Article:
Leadership elections, much like Presidential primaries, are usually a great opportunity to showcase the ideological variety hidden beneath the veneer of party unity. Asides from entertainment, this is valuable as it allows differences to be expressed, battles to be fought, and new consensuses to be developed.
The Parliamentary Conservative Party decided to buck this trend, even before the contest ground to an unceremonious halt when Andrea Leadsom, the last obstacle to Theresa May’s coronation, pulled out. Superficially, there was a significant divide between the candidates: May (and Stephen Crabb) supported remaining in the EU, Leadsom supported leaving (as did Michael Gove and Liam Fox). Likewise, May seems to support retaining a greater level of access to the EU’s Single Market than Leadsom, who prioritised curtailing migration to a greater degree.
However, along with the other candidates, May views ending free movement of labour into the UK as enough of a priority to compromise access to the Single Market. In the best-case scenario, this would amount to the EU conceding the loss of freedom of movement in exchange for the UK losing certain benefits. Most worrying is the risk this poses for financial services. In particular there is a significant threat to passporting rights, which allow global financial institutions based in the UK to ‘passport’ into the rest of the EU.
This is terrible policy. Immigration is beneficial to the UK economy: it increases output, does not increase unemployment, offsets an ageing population, and does not create a burden on the welfare state. And, even if it were detrimental, reducing it would not be a price worth paying for compromising finance.
Admittedly, you would be forgiven (though not necessarily correct) for thinking that maintaining freedom of movement was politically impossible in post-Brexit Britain. The problem is that this stance reflects a more general perspective and outlook that looks set to dominate and define the Conservatives: nationalism, authoritarianism, and populism are trumping economics, markets, and trade.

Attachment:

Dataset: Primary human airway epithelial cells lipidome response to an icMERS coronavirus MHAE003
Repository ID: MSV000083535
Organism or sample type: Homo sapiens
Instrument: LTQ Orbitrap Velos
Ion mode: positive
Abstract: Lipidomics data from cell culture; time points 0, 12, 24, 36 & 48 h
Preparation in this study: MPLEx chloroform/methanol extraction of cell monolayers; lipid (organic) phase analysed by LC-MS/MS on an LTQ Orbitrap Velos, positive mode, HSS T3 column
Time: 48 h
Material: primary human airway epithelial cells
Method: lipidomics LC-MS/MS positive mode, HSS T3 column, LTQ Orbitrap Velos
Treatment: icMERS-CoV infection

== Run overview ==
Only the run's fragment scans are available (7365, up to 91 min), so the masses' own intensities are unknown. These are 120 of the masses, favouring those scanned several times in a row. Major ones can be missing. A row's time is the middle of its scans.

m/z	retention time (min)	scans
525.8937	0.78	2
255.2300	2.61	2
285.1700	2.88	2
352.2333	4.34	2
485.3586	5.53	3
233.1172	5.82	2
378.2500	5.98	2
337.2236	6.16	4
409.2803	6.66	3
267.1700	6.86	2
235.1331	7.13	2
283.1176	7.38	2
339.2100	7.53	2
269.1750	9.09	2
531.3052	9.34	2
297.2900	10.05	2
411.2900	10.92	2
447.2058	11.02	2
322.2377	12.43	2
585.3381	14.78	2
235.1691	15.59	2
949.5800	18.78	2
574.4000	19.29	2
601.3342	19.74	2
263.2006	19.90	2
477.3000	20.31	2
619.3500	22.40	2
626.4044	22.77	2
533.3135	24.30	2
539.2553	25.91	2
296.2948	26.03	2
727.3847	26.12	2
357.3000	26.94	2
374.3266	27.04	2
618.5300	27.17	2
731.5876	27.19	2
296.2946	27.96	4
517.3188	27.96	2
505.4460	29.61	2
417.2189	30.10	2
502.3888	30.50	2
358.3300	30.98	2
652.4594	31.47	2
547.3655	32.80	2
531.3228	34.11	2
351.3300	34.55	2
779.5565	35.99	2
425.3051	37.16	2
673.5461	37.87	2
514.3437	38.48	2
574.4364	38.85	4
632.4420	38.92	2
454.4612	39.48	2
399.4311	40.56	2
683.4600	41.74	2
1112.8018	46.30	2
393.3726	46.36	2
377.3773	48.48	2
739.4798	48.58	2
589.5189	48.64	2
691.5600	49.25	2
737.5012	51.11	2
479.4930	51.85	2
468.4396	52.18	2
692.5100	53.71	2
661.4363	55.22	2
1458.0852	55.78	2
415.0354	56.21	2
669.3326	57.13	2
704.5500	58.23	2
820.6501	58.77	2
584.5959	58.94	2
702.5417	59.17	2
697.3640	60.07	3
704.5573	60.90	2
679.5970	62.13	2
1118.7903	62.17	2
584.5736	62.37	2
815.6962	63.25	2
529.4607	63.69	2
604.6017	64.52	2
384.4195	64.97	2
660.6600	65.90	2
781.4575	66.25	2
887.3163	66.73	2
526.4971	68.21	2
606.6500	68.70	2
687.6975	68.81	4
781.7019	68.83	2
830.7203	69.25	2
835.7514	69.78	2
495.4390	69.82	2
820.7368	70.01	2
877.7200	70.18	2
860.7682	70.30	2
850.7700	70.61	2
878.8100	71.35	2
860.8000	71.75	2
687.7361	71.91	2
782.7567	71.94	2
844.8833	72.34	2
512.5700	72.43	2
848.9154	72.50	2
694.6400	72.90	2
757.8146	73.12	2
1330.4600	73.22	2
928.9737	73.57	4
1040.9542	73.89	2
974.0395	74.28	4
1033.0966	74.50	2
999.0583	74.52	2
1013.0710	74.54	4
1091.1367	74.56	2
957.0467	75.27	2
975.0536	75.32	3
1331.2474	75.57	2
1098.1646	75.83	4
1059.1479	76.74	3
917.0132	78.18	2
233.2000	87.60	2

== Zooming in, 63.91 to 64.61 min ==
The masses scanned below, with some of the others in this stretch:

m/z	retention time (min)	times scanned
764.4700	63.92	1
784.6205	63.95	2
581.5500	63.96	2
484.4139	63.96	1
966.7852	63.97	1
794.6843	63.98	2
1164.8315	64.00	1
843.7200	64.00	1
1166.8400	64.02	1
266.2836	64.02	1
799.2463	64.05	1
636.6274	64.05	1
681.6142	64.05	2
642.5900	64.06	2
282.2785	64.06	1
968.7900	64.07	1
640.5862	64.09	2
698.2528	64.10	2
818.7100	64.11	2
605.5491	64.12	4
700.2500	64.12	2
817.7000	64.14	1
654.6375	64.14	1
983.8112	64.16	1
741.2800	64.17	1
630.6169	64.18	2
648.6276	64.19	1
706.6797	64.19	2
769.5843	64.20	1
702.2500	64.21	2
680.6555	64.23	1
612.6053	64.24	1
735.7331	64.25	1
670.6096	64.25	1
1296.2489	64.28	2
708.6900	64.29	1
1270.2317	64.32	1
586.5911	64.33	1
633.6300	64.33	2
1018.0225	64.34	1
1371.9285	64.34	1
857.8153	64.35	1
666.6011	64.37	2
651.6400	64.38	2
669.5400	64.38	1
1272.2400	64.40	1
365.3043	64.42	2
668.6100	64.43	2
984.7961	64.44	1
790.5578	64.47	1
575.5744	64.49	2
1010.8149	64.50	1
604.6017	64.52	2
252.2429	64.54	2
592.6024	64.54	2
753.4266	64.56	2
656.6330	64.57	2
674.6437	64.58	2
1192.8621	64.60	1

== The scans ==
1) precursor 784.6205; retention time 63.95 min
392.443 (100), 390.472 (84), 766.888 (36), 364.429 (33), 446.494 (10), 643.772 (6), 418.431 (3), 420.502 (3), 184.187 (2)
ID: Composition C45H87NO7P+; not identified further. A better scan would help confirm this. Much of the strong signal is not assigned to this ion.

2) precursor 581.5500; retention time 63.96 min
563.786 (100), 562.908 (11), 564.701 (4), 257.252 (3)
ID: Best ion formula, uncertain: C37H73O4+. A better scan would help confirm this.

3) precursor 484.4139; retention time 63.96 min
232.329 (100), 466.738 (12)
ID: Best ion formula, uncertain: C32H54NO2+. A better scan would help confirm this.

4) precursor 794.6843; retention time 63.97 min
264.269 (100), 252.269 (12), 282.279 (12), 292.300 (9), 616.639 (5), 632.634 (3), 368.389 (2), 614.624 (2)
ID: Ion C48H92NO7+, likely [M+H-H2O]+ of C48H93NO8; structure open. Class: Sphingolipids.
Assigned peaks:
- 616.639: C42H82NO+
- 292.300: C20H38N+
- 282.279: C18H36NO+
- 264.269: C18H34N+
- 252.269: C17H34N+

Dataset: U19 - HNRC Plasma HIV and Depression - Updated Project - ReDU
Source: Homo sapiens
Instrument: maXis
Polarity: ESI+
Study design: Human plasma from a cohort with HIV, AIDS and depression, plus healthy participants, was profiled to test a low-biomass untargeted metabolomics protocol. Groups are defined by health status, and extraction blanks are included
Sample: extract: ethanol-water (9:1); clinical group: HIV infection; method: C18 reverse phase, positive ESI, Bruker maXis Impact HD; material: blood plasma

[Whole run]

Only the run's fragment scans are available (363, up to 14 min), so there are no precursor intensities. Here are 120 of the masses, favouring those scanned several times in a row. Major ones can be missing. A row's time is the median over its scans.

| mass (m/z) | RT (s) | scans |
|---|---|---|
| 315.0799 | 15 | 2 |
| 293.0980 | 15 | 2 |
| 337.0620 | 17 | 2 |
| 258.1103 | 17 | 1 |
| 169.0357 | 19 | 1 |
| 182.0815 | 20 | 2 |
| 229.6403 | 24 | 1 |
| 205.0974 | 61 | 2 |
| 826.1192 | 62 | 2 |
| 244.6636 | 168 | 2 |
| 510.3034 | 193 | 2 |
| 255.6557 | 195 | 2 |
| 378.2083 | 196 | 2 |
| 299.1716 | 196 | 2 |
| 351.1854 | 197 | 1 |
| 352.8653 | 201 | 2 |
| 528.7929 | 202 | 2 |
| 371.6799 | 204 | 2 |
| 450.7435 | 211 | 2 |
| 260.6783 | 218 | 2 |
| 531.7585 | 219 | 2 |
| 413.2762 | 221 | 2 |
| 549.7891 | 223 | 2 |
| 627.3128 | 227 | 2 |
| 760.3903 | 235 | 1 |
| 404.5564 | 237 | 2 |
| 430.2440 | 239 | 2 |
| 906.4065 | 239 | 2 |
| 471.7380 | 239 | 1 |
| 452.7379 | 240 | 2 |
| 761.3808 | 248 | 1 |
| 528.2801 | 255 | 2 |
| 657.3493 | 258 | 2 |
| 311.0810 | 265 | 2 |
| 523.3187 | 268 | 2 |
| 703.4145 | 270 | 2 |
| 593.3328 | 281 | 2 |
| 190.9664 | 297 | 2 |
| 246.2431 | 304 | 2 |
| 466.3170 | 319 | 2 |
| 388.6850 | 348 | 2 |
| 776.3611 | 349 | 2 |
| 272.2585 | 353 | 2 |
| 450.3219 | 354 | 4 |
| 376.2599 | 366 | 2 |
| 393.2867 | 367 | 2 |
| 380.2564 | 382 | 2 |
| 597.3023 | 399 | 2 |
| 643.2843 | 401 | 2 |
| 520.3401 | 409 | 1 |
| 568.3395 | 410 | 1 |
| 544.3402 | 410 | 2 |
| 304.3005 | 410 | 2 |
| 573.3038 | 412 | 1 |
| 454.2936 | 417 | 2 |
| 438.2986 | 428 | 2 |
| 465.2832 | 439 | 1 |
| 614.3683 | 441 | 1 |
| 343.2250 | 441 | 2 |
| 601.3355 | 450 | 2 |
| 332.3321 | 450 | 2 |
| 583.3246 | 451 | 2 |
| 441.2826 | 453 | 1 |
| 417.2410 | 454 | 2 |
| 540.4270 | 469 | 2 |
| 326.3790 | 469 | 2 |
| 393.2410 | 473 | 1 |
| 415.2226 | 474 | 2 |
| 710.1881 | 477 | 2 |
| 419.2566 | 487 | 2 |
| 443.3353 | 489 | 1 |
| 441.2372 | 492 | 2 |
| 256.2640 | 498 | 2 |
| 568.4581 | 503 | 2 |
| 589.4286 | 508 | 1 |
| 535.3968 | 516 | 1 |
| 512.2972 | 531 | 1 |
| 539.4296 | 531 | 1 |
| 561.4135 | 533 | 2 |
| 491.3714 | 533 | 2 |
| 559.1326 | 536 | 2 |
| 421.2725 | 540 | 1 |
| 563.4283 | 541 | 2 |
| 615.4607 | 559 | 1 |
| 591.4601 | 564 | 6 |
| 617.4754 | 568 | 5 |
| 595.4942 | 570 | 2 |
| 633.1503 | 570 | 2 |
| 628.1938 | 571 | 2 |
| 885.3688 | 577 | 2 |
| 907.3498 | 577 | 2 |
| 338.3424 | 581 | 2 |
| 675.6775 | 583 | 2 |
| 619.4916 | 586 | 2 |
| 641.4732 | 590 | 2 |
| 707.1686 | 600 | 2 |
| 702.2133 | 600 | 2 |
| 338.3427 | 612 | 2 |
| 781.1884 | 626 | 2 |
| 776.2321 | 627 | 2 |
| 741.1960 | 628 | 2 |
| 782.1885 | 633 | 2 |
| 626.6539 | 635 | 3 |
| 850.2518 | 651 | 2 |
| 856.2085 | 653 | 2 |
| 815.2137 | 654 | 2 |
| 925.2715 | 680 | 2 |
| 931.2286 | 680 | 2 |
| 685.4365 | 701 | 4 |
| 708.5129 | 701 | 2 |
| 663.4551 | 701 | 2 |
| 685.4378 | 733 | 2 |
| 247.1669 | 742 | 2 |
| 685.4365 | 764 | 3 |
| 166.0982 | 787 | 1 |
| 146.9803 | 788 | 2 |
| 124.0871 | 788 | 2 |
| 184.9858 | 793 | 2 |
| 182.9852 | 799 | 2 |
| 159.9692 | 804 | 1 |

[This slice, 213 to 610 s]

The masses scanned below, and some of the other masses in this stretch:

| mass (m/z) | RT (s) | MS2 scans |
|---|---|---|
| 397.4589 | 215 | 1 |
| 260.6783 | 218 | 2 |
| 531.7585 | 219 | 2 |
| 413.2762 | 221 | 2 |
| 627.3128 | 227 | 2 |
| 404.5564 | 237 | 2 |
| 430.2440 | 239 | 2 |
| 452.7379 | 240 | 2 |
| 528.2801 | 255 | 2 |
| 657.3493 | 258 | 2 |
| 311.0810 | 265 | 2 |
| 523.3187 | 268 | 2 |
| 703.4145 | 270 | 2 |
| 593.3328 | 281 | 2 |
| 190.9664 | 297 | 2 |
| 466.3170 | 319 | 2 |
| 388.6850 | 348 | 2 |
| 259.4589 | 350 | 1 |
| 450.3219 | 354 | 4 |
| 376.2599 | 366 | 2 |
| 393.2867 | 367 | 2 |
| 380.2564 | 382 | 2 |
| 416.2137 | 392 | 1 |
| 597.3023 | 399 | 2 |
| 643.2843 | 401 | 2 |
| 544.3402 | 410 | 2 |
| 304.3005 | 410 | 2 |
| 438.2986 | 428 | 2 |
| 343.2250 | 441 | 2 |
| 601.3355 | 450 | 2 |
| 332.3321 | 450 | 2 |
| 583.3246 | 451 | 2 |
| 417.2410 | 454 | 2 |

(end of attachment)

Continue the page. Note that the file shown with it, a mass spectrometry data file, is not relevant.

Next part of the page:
May, the purported establishment-continuity candidate and ‘safe pair of hands’, exemplifies this by taking the most hard-line and wrongheaded attitude towards EU citizens currently residing in the UK. She also has a particularly ugly record of vindictive anti-migrant policies as Home Secretary.
The problem goes beyond migration. May is perhaps best known for her devotion to the surveillance state, and was instrumental in perhaps the worst piece of drugs legislation to have ever been written. Crabb, the other ‘moderate’ candidate, is associated with a church that claims it can ‘cure’ homosexuality and has a very poor voting record on social issues.
Libertarian support for Leadsom was misguided. She supported much of the current government’s most authoritarian agendas, and consistently opposed more liberal legislation. Furthermore, pro-business rhetoric aside, her enthusiastic championing of curbing migration suggests her consideration of business and financial issues is limited. The same is true of May, who has also started spouting vapid anti-business populism.
Simply put, free market libertarianism and internationally inclined liberal-conservatism have been marginalised and neutered. The worrying implication is that this is no longer a party of either Thatcherite Whigs or of anti-utopian Tories, but increasingly one of populist, nativist anti-intellectuals.
It may seem odd to find anything positive in the Labour Party’s recent bout of self-destruction. However, given the increasingly apparent political realignment (away from ‘left-right’ and towards ‘open-closed’) it is probably healthy that Labour is likely to split into an internationalist left-liberal party and an anti-globalisation neo-socialist movement.
What is missing from all these perspectives is uncompromised support for free markets, free trade, and economic globalisation: in other words, the right’s contribution to ‘open’ politics. This is supposed to be at least one of the functions of the Conservative Party. And without this, the chances of pursuing an intelligent post-Brexit option, whether that is EEA membership or something more radical, look increasingly diminished.